Cotter: Ask them. And ask the Treasurer why he didn’t stop the diversion of $1.3 million from the bond issue for the parking garage from being used to repave roads?
HatCityBLOG: So the fox is watching the hens?
Cotter: Absolutely. The mayor has usurped control of the taxpayers’ money from the treasurer. And that’s why the reckless spending continues unabated. Nobody in city hall is paying attention to safeguarding the value, the integrity of our money. Nobody in city hall is focused on preserving fiscal integrity and financial security.
HatCityBLOG: How would you stop this?
Cotter: I will not sign any checks for any expenditure that is not already in the mayor’s budget.
I will not stand for a questionable transfer of funds within a bond issue for a purpose that wasn’t intended by the voters.
I will ensure all pension fund contributions are made in accordance with the City’s actuarial requirements.
I will work to hold the line on more long-term debt being added to the books so that our children and future generations won’t be burdened by having to pay higher taxes for decisions made years before they had a say.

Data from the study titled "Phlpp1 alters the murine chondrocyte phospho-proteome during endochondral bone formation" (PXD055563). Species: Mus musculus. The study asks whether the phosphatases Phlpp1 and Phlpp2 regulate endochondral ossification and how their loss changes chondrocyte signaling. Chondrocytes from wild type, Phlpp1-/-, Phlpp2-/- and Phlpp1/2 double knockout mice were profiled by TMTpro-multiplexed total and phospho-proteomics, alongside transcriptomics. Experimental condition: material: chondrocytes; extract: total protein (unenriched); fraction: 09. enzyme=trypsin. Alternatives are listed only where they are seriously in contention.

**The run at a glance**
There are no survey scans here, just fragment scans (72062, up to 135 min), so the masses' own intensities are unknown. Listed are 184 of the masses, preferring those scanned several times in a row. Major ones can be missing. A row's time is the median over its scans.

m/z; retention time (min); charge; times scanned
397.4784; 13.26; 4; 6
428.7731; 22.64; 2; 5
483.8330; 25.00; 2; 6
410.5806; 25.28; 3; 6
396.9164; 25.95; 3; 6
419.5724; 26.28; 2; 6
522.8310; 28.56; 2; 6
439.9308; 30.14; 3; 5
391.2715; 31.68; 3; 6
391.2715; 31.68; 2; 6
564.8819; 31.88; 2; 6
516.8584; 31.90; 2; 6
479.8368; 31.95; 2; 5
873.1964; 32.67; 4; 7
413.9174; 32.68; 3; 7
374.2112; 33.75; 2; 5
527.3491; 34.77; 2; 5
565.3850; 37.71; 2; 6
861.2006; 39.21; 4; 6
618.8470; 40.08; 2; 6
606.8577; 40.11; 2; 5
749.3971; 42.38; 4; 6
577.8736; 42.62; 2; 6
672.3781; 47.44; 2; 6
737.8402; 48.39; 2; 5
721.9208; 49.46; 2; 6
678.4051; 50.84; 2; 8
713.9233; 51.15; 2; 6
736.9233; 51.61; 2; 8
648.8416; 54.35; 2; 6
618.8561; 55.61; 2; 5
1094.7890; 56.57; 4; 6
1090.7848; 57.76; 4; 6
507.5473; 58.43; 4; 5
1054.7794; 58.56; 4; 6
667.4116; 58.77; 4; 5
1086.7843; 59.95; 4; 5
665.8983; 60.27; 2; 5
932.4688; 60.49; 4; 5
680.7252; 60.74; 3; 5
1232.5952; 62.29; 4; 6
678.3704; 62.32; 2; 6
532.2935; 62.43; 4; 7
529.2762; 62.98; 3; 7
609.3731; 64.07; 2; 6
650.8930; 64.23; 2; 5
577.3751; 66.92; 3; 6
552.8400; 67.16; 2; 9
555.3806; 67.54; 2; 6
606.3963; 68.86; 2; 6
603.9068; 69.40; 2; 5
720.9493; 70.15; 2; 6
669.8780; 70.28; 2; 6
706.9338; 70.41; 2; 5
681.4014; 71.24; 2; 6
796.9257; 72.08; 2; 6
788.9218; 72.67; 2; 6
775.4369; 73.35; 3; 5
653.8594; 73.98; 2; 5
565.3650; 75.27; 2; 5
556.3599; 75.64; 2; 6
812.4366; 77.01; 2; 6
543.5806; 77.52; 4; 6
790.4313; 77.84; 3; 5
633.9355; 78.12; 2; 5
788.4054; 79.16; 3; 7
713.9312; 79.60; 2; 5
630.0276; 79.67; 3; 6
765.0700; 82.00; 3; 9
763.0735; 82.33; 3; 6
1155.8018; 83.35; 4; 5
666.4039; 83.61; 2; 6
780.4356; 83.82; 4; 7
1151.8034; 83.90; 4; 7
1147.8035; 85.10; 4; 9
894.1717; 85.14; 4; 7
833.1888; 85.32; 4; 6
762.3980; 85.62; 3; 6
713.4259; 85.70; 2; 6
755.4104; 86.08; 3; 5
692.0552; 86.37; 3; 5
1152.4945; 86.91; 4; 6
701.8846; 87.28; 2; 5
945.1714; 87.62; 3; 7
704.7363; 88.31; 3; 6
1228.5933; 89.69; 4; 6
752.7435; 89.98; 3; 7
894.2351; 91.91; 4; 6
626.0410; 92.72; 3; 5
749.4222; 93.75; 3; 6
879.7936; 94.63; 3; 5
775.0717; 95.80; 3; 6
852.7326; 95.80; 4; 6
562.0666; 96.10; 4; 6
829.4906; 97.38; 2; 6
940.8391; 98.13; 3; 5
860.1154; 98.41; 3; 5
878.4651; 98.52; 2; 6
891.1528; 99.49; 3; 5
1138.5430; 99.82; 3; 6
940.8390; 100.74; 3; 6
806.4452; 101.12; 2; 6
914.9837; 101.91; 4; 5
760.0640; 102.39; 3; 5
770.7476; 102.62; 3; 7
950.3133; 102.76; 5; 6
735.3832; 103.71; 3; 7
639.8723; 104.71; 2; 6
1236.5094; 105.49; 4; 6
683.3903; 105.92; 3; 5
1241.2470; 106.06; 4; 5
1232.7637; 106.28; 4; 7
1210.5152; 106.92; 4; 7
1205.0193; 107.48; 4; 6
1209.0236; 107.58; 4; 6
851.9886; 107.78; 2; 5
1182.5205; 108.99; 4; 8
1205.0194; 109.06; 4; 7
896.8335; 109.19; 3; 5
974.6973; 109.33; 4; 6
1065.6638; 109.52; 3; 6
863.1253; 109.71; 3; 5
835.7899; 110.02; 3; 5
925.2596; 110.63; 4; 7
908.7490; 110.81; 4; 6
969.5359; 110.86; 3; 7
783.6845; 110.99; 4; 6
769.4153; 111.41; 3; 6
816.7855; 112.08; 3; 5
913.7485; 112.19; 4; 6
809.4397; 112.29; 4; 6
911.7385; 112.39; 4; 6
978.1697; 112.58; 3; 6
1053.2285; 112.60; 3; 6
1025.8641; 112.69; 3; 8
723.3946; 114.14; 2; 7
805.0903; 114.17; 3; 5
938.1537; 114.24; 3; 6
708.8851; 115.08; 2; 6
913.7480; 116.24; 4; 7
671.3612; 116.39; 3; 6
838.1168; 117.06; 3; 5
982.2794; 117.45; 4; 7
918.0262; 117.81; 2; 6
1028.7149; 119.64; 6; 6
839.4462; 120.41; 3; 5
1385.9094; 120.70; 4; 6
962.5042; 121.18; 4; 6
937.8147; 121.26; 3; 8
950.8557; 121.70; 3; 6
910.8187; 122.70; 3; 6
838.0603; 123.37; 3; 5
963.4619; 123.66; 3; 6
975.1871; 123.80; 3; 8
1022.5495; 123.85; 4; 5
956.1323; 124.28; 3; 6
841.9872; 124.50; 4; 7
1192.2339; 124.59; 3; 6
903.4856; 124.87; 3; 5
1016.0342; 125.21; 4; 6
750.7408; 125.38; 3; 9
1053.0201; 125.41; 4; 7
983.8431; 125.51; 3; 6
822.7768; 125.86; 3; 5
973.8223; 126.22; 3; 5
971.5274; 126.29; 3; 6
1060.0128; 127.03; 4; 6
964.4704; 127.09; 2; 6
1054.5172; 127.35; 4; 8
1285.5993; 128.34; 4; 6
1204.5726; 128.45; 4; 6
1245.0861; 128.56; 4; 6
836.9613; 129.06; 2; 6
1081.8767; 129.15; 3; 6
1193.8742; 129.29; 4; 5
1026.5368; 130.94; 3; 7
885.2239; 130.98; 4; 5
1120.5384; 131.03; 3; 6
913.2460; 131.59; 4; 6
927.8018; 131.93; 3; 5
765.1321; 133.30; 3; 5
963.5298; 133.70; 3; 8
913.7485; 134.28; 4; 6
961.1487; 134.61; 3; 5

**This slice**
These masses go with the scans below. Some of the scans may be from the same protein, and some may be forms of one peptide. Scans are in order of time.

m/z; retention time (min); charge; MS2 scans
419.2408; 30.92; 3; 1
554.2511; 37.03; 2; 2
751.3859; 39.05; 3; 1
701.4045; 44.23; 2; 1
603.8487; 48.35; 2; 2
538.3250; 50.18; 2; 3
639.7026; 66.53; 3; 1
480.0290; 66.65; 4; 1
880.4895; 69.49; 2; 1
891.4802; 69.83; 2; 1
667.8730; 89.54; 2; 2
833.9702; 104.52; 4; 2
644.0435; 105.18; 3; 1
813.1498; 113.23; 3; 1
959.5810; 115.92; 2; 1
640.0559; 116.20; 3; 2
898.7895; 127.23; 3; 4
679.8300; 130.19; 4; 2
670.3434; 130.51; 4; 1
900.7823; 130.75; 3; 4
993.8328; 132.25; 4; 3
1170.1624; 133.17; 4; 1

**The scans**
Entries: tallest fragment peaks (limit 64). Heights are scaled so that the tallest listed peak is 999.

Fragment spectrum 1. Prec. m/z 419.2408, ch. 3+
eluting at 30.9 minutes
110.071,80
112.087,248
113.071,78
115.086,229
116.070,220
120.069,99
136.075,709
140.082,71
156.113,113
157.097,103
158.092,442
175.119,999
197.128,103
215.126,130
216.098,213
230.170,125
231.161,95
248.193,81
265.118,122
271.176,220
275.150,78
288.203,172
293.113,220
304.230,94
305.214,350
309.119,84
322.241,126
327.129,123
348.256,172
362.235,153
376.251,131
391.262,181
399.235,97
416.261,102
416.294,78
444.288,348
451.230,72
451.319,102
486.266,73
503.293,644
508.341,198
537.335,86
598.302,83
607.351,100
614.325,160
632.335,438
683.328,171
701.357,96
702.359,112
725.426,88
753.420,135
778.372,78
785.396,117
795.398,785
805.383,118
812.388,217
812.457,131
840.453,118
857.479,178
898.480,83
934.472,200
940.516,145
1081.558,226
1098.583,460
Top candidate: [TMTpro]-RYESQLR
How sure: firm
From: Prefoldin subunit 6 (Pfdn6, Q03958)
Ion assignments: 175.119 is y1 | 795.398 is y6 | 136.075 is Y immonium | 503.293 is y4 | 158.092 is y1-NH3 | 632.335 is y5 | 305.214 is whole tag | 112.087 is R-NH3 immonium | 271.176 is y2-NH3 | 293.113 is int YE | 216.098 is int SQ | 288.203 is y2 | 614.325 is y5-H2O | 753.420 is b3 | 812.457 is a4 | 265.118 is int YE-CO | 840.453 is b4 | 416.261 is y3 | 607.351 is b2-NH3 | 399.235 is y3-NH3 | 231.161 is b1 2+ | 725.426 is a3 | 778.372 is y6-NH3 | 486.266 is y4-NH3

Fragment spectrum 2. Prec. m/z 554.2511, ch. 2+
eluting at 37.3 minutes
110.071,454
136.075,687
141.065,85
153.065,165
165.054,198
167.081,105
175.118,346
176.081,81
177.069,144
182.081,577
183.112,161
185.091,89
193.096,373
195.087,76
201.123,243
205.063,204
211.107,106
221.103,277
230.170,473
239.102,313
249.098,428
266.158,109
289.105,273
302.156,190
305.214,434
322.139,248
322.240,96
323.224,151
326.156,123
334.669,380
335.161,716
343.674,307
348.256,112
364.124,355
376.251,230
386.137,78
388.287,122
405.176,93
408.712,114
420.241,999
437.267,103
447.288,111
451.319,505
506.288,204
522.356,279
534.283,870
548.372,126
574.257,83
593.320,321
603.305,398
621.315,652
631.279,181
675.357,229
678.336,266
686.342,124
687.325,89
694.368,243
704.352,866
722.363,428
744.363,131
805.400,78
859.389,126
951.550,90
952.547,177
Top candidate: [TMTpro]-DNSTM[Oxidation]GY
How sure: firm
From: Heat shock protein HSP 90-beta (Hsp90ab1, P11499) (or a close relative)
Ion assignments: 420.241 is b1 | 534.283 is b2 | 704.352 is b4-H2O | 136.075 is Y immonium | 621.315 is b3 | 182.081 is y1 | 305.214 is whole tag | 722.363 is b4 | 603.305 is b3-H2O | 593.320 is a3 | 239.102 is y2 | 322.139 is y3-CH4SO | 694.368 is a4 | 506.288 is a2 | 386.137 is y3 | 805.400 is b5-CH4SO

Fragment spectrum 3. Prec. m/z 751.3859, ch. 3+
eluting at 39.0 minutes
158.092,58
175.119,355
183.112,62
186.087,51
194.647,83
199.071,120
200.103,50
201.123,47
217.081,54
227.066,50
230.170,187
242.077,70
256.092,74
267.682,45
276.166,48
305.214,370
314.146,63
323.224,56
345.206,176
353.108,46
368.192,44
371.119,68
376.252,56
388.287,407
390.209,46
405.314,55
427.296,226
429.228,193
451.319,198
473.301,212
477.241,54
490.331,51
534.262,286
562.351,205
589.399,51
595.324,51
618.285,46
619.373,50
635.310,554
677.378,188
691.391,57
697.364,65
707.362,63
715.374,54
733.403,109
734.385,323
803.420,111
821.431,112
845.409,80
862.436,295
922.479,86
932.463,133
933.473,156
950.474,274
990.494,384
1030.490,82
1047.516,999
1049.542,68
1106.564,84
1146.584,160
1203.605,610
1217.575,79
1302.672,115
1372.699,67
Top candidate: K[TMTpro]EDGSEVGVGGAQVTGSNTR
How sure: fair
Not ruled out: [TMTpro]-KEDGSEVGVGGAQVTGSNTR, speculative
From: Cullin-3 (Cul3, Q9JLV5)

I will restore proper risk management to the city’s financial reserves.
HatCityBLOG: Basically, is it fair to say that you’re running on a theme of bringing back fiscal control for the benefit and protection of taxpayers.
Cotter: Yes. I want put an end to reckless spending. It is time to REALLY put people over politics and not just say it.
HatCityBLOG: Well, thank you for this interview and taking the time to talk to the HatCityBLOG community. You presented an interesting case, which should make the race for treasurer rather interesting.
Cotter: It will. Thank you.
I have the prefect theme song for Cotter...
Recently, Cotter (along with Democratic third ward Common Council candidate Jim Kelly ) was a guest on the local access show Community Forum where he went into more detail about his campaign.
Make sure to visit HatCityBLOG throughout the campaign season to read more interviews from the candidates running for office in this year's municipal election.